Tips for Organizing a Successful Hackathon
So, you want to host a hackathon, but you don’t know where to start. Don’t worry, it’s not that hard, and there are plenty of resources out there that aim to help. Namely, the one that you are reading now. In this piece, we will discuss how you can organize a successful hackathon. The organization of a hackathon is standard, starting out with an introduction to the event, then an official kickoff where the attendees will pitch software ideas and create teams based on their skill sets and interests. We mentioned earlier that hackathons can last from 24 hours to an entire week. Without further ado, lets get started.
Choose a theme. A hackathon must have a theme. For instance, if you are interested in tackling an education centered education, student engagement would be an excellent choice. It doesn’t matter, if you think strategically.
Attend hackathons before you start planning. If you are planning a hackathon for the first time, you should attend a variety of them before organizing your own. That way you can get a first-hand view of what works and what doesn’t. If you feel as though planning is not your forte, you can hire a freelance planning group like Hacker League or AngelHack to help. And yeah, always remember the first rule of hackathons: make sure you bring a boat load of snacks.
It takes time to plan. Depending on the scope and size of your event, you need anywhere from two to six weeks to adequately prepare for your hackathon. Think about the number of attendees that you will have, the number of activities, and the general scale of your vision. No matter how long you think it will take to plan, always add an extra week for good measure.
Find sponsors. Hosting a hackathon can be very expensive. Unless you are a business that would rather shoulder the costs yourself, think about securing sponsorships to pay for the event. To make sure you get a variety of sponsors to participate, always use tiered sponsorships and make you price points feasible. You will find that the costliest purchases for a hackathon will be the venue, prizes, food, etc.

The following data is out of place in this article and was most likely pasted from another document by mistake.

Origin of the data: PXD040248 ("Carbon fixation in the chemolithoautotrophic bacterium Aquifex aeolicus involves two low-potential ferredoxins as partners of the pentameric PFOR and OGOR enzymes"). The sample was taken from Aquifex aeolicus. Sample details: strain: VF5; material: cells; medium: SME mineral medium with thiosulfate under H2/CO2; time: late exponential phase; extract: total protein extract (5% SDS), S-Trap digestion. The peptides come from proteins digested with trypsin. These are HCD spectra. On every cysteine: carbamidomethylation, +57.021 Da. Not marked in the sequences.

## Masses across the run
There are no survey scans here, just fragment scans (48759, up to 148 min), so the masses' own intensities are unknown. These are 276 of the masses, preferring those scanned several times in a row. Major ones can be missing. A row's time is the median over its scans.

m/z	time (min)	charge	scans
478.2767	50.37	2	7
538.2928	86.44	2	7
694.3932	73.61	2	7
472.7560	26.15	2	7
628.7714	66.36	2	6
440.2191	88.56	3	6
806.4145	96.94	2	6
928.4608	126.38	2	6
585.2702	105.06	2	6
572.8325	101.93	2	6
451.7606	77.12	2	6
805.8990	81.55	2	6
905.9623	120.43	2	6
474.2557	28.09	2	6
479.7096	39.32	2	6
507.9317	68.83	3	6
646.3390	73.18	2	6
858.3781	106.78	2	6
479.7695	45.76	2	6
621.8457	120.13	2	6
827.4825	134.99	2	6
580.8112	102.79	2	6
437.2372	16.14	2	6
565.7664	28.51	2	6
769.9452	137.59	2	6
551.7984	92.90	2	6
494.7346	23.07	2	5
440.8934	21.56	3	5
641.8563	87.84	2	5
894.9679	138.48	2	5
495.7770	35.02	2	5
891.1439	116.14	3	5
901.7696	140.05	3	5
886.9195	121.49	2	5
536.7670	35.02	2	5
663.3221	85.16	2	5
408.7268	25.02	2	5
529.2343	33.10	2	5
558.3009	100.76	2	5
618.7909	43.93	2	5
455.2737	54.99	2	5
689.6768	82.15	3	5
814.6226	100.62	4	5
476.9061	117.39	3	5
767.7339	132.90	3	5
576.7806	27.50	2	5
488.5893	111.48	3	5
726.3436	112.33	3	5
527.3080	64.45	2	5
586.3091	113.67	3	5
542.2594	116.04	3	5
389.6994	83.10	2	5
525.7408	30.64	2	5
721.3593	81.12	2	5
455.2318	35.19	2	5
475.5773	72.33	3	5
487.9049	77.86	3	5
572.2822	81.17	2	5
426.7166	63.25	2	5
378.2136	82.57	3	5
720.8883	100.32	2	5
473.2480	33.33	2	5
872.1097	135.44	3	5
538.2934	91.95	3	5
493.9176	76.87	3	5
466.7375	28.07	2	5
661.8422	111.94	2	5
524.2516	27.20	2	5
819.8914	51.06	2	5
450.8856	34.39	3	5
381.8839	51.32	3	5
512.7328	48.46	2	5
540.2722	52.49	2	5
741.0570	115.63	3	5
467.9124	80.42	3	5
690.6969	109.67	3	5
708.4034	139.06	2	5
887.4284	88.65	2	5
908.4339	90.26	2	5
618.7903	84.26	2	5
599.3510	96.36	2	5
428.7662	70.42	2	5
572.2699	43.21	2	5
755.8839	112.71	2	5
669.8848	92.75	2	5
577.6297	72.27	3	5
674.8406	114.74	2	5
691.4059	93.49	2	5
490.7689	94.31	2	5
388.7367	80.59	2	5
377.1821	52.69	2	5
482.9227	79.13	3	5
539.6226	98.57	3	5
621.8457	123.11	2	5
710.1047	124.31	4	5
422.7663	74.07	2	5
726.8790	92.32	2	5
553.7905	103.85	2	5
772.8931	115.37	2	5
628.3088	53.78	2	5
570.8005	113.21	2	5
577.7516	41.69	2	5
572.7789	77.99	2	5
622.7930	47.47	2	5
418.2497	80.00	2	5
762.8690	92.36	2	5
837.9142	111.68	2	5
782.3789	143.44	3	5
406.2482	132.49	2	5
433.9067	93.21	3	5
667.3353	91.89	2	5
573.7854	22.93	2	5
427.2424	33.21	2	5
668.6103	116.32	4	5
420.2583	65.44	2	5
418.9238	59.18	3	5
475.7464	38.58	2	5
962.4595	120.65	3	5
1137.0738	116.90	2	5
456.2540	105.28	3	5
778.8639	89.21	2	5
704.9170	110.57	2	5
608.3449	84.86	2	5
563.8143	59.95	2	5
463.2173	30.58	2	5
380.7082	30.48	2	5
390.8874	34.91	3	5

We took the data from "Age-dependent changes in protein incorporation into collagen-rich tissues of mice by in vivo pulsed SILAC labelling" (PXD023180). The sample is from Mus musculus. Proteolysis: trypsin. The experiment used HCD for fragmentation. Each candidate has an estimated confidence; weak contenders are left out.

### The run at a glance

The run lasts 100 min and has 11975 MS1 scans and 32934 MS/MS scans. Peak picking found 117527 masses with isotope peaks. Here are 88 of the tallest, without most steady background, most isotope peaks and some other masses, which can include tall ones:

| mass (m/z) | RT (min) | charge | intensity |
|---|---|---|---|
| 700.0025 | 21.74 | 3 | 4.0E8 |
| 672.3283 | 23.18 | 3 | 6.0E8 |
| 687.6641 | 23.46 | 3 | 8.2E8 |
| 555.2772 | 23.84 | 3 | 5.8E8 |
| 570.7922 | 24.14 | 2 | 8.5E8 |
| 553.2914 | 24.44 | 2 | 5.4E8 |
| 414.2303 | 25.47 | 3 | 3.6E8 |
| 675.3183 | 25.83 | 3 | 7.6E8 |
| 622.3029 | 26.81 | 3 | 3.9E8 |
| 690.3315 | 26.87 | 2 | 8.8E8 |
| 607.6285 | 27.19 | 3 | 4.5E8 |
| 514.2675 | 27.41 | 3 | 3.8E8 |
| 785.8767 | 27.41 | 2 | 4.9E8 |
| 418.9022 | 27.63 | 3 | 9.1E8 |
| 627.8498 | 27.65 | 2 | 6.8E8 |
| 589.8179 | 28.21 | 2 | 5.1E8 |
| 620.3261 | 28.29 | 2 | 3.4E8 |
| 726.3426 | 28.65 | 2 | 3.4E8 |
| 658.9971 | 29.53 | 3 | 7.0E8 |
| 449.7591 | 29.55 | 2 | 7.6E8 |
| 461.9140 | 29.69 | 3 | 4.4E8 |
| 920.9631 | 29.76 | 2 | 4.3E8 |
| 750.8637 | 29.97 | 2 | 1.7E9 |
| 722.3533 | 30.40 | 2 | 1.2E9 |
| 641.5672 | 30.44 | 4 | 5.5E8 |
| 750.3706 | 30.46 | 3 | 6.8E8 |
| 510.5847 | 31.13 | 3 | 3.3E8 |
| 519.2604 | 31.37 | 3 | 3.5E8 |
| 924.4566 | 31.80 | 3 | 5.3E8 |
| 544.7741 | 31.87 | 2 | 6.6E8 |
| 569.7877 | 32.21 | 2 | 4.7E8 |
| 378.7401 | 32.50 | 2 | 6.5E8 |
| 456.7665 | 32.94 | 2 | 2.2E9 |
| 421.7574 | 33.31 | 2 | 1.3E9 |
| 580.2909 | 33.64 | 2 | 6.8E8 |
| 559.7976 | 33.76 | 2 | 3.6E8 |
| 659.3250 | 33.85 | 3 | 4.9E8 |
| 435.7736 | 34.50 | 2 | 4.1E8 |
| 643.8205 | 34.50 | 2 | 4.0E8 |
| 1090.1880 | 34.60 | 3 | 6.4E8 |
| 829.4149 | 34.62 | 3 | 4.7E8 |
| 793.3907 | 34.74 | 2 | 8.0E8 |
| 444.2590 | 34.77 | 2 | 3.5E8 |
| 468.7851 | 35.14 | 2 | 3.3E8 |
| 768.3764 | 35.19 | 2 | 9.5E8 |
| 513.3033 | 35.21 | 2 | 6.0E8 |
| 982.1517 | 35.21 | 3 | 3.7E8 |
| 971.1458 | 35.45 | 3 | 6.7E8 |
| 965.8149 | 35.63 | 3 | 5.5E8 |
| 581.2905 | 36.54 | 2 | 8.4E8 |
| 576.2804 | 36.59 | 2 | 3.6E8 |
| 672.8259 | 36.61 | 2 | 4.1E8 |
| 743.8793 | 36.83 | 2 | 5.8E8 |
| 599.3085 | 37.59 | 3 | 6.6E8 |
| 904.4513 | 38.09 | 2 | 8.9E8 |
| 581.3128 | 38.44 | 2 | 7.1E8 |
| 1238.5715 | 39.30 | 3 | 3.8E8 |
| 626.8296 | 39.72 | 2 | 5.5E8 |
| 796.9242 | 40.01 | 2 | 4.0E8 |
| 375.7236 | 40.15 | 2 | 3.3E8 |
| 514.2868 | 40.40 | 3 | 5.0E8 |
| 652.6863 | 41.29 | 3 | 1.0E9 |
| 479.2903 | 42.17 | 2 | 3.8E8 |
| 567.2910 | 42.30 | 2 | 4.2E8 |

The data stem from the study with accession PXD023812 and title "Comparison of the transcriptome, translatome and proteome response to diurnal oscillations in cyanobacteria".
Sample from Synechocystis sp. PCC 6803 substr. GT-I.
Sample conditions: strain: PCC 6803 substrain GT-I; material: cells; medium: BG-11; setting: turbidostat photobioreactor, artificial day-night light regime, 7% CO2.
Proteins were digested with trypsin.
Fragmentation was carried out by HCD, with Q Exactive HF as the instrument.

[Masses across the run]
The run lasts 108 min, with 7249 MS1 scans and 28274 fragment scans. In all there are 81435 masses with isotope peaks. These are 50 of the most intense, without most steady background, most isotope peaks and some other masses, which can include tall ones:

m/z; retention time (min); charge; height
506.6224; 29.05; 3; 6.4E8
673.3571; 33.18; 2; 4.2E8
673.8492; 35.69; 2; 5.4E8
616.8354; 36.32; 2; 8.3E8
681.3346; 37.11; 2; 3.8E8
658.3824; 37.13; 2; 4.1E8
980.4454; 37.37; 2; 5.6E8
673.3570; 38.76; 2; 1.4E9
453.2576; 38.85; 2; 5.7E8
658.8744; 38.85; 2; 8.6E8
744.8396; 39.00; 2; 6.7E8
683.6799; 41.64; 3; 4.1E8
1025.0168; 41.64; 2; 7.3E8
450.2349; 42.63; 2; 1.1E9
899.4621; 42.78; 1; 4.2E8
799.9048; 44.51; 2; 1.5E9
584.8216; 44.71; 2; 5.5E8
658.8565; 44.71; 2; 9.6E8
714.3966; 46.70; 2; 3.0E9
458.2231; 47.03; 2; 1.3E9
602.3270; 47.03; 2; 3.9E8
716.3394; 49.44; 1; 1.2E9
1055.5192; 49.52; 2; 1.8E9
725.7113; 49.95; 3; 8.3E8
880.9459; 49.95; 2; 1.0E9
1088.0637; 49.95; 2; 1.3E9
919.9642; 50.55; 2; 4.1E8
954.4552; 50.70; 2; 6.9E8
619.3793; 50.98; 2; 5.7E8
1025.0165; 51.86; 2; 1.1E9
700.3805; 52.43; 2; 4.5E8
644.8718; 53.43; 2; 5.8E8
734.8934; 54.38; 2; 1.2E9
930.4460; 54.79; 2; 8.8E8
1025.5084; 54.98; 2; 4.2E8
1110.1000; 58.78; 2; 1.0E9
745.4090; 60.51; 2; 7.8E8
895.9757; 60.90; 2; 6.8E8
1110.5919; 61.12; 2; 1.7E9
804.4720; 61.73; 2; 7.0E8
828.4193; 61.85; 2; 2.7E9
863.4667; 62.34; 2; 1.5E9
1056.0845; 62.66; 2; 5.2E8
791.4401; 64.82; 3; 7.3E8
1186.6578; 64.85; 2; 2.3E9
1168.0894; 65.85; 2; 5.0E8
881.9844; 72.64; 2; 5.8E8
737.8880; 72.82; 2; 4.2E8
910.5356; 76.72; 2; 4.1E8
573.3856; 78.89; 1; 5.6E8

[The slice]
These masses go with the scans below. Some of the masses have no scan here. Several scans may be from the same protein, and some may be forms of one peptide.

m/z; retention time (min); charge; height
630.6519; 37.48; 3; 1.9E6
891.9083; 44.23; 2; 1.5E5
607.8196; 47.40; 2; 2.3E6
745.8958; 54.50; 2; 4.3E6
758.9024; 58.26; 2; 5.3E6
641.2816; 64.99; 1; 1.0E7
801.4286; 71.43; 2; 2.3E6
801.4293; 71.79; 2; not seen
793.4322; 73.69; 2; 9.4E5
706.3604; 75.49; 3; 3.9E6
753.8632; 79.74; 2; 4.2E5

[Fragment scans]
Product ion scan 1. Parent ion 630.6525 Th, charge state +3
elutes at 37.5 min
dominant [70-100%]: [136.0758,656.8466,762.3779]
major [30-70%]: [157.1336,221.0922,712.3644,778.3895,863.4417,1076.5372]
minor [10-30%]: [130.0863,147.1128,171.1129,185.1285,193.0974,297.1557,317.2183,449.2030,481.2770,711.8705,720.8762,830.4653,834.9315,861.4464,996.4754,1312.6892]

If your event is being sponsored by a company or group of companies, you want to make it clear to them that sponsorship does not equate to a partnership. Meaning, don’t feel compelled to implement their ideas and don’t let them bully you. Make sure you remember why you are organizing your hackathon in the first place. If a business wants carte blanche to run a hackathon, perhaps they should host their own.
Book the venue. As soon as you know your proposed dates for the event, go ahead and book the site. Even if you live a small town in rural America, you should be able to find several potential options. Don’t wait! Finding the right space to hold your hackathon is very important. Choose a venue that is easily accessible, quiet, has plenty of space and Is not too hot or cold. If people are going to be there for up to a week, we want them to be comfortable, right?
Create a web presence. You need a place for your attendees to find out about your event and register. Make sure you include info about the theme of the event, where it will be located, when it will take place, etc. Building a presence on the web does not have to be expensive. A plain one-page site will do, and you can use tools like GitHub Pages or Smore to create them easily and quickly. For a quick and easy way for them to signup for the event, use Eventbrite. They give you all the tools you will need, and participants can even pay for the event. The event will also show up on their calendars, which can help you with advertising.
Find participants. Reach out to existing network and let them know about the hackathon. In addition to people from the journalism community, look for other influencers who can spread the word. Also, don’t forget about college students, they love hackathons. You may want to attend as many hackathons as you can to tell the participants about your event. Also, use websites Meetup to make the appropriate reach-outs to sponsors and companies. Make sure that you only reach out to people who will benefit from your event. Find out who will be able to help during the event. Believe you me; you will need help.
Set your ground rules. If you plan on hosting a hackathon competition, where you will undoubtedly be judging winners, you need to document and disseminate your rules at least a couple of weeks before the contest. Disputes over the outcome of an event or disqualifications can taint an otherwise successful event.
Find the right judges. After the hackathon is over, the teams will present their product. Sometimes you will even have a jury that judges the demos and ultimate choose the winning product. This jury is usually made up of organizers and sponsors. Make sure you choose the right judges, as they can make or break your event. You want to choose people who are responsible, trustworthy and well thought of in your industry.
Don’t forget the cool prize. Also, since most hackathons are competitions, you want to present the winning team with a prize of some sorts. Since the hacking community is often known as quirky, you want to come up with something that is unique and off the beaten path.
Did we miss any tips?